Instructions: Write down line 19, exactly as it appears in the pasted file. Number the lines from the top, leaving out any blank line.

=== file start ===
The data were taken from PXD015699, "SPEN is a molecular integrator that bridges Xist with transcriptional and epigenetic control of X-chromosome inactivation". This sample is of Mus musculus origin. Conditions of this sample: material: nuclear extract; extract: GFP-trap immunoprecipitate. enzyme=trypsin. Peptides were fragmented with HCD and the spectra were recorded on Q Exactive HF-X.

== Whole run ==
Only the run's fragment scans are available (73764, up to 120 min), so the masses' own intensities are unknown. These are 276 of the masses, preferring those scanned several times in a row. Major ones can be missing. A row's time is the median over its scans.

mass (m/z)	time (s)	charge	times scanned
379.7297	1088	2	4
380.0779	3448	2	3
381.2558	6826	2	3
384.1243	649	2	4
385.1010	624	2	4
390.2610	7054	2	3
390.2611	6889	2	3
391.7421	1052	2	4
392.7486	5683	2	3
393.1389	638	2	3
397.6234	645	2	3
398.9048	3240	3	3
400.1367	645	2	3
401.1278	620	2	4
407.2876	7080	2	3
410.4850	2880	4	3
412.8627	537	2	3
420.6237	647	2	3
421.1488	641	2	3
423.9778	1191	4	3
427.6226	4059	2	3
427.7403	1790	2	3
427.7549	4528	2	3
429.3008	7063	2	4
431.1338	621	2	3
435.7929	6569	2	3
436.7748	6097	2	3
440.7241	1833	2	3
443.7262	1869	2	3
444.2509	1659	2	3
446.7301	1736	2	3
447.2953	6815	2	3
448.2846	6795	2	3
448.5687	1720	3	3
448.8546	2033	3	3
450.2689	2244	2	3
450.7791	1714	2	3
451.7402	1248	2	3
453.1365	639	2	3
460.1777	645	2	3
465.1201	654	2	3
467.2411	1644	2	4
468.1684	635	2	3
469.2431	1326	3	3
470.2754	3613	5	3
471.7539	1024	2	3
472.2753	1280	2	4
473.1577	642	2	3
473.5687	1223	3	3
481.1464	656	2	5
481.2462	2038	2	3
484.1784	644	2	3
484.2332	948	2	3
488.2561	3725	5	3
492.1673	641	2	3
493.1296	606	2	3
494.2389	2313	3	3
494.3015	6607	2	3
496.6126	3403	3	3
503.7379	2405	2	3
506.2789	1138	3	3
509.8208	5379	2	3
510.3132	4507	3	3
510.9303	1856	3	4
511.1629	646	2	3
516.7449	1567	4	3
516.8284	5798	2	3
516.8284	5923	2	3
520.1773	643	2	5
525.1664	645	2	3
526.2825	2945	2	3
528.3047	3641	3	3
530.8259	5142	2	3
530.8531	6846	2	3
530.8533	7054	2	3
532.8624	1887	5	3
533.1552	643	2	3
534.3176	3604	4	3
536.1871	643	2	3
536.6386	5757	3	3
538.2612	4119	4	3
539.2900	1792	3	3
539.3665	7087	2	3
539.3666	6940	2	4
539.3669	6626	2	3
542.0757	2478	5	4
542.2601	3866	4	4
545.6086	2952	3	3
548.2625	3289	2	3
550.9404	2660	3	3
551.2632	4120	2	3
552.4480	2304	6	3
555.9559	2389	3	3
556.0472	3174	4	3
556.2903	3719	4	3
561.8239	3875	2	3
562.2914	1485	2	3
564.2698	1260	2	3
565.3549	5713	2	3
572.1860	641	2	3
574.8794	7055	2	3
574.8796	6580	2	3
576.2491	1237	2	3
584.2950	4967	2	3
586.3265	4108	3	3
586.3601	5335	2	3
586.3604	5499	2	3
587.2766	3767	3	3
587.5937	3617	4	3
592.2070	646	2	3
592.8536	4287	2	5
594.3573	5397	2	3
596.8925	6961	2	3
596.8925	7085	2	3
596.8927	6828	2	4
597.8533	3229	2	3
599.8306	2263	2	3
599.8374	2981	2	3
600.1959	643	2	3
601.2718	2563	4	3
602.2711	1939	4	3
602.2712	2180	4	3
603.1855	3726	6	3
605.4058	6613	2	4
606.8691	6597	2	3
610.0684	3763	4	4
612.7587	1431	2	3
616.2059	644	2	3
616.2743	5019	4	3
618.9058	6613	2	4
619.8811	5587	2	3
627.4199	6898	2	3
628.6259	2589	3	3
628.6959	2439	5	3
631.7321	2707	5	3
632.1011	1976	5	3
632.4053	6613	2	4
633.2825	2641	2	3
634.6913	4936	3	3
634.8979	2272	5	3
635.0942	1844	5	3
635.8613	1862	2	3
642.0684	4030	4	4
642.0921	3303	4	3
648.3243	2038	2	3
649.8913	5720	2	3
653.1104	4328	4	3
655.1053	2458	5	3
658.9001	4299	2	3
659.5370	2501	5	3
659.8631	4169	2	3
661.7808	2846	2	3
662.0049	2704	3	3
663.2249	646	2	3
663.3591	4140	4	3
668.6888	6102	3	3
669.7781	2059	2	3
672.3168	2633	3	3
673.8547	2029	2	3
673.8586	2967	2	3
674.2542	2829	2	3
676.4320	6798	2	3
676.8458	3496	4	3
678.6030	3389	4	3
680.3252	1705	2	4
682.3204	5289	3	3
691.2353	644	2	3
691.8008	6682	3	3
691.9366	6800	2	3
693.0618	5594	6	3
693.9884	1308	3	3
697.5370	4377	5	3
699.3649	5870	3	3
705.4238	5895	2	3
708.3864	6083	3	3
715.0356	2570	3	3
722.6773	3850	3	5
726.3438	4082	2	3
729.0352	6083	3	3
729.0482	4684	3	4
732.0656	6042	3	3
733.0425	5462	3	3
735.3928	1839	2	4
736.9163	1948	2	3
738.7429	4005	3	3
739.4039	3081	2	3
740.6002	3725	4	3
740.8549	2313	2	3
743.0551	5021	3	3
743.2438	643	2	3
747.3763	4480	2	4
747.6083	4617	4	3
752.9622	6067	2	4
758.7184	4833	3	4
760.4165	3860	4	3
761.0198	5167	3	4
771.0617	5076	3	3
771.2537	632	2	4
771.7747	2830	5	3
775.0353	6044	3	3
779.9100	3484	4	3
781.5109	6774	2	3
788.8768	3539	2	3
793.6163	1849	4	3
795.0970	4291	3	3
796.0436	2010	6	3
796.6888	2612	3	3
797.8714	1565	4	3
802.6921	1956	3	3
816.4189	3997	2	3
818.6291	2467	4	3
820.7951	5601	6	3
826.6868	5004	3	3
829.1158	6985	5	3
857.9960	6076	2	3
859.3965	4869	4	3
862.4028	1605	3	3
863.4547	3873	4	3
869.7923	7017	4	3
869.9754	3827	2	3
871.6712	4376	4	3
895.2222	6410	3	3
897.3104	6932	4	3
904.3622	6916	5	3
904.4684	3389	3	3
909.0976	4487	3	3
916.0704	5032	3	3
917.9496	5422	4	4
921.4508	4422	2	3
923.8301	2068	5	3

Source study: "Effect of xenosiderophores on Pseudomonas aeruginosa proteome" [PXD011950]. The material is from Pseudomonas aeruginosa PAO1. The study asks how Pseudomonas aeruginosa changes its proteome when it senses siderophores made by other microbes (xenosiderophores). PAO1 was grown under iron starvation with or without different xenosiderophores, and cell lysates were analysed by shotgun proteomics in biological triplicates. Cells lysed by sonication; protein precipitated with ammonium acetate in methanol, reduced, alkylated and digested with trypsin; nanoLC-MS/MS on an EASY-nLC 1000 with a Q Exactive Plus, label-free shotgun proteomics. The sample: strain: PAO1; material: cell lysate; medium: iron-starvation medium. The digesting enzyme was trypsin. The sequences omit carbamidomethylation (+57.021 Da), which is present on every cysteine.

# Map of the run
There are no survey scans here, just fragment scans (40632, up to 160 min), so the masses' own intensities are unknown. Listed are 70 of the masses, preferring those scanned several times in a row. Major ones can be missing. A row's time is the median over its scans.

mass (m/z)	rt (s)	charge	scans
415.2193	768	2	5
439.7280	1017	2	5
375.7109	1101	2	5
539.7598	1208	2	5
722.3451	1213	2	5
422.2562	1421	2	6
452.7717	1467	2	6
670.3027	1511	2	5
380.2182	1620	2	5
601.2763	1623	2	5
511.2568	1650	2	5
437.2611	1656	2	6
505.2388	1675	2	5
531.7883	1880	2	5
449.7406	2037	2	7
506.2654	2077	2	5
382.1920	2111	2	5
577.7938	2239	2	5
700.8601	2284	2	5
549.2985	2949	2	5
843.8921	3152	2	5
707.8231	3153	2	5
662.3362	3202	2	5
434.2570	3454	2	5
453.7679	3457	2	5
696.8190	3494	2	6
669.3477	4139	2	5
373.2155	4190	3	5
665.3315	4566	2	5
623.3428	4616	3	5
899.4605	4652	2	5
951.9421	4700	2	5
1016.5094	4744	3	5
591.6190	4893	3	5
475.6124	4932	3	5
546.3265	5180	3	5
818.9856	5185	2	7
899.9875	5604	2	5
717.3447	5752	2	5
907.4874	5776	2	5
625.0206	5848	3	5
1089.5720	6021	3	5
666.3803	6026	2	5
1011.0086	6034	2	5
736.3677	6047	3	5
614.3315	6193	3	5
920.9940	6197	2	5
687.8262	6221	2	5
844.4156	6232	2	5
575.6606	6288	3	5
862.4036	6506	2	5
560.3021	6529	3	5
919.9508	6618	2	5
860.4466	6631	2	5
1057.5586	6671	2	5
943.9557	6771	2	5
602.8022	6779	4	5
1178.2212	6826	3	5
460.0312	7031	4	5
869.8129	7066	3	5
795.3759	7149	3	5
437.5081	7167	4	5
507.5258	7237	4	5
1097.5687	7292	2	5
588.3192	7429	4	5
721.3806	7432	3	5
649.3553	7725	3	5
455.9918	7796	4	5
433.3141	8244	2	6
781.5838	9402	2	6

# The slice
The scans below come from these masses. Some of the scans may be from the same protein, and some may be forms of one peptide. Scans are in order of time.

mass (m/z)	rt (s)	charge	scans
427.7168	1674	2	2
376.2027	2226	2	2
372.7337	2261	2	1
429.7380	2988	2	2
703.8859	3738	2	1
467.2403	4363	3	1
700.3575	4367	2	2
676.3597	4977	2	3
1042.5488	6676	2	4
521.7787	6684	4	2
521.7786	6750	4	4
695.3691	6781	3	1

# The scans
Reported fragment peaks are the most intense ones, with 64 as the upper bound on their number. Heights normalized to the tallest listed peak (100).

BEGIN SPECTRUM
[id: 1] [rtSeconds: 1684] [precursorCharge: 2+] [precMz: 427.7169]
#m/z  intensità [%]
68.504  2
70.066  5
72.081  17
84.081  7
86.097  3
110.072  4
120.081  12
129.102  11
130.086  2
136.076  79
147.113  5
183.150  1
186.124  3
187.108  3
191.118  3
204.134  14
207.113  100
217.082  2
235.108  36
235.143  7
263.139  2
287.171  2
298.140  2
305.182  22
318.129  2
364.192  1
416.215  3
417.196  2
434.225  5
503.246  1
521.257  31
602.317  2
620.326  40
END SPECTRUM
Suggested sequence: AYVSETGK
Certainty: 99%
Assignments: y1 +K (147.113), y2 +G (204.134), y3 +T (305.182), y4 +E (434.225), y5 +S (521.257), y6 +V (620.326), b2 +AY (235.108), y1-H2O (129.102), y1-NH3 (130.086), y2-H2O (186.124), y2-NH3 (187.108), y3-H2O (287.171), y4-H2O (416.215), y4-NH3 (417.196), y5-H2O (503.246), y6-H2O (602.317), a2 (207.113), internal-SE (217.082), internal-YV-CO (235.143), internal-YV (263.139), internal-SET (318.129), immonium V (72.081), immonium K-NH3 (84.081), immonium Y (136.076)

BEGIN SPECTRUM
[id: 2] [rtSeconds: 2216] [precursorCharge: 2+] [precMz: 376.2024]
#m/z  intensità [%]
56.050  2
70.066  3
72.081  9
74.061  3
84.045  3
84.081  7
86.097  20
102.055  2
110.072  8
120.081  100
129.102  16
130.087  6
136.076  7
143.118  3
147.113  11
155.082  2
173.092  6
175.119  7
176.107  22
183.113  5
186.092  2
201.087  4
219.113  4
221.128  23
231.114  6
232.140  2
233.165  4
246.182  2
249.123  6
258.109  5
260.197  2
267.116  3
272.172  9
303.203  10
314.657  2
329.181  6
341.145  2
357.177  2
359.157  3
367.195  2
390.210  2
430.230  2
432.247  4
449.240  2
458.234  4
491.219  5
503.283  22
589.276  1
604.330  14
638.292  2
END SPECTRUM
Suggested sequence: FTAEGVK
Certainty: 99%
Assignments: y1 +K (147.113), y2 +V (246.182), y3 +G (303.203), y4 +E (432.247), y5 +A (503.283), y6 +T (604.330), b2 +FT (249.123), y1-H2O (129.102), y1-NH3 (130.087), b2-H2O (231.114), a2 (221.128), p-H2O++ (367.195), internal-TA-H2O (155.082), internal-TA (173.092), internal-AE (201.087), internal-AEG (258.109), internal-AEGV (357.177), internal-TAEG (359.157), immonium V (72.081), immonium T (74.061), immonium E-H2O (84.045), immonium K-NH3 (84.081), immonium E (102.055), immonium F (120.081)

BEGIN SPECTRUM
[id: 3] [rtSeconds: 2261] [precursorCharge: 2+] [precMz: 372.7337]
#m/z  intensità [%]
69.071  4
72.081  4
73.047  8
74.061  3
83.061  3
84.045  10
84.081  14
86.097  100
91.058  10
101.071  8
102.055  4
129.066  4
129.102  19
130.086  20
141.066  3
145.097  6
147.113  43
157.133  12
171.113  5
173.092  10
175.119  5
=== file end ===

407.2876	7080	2	3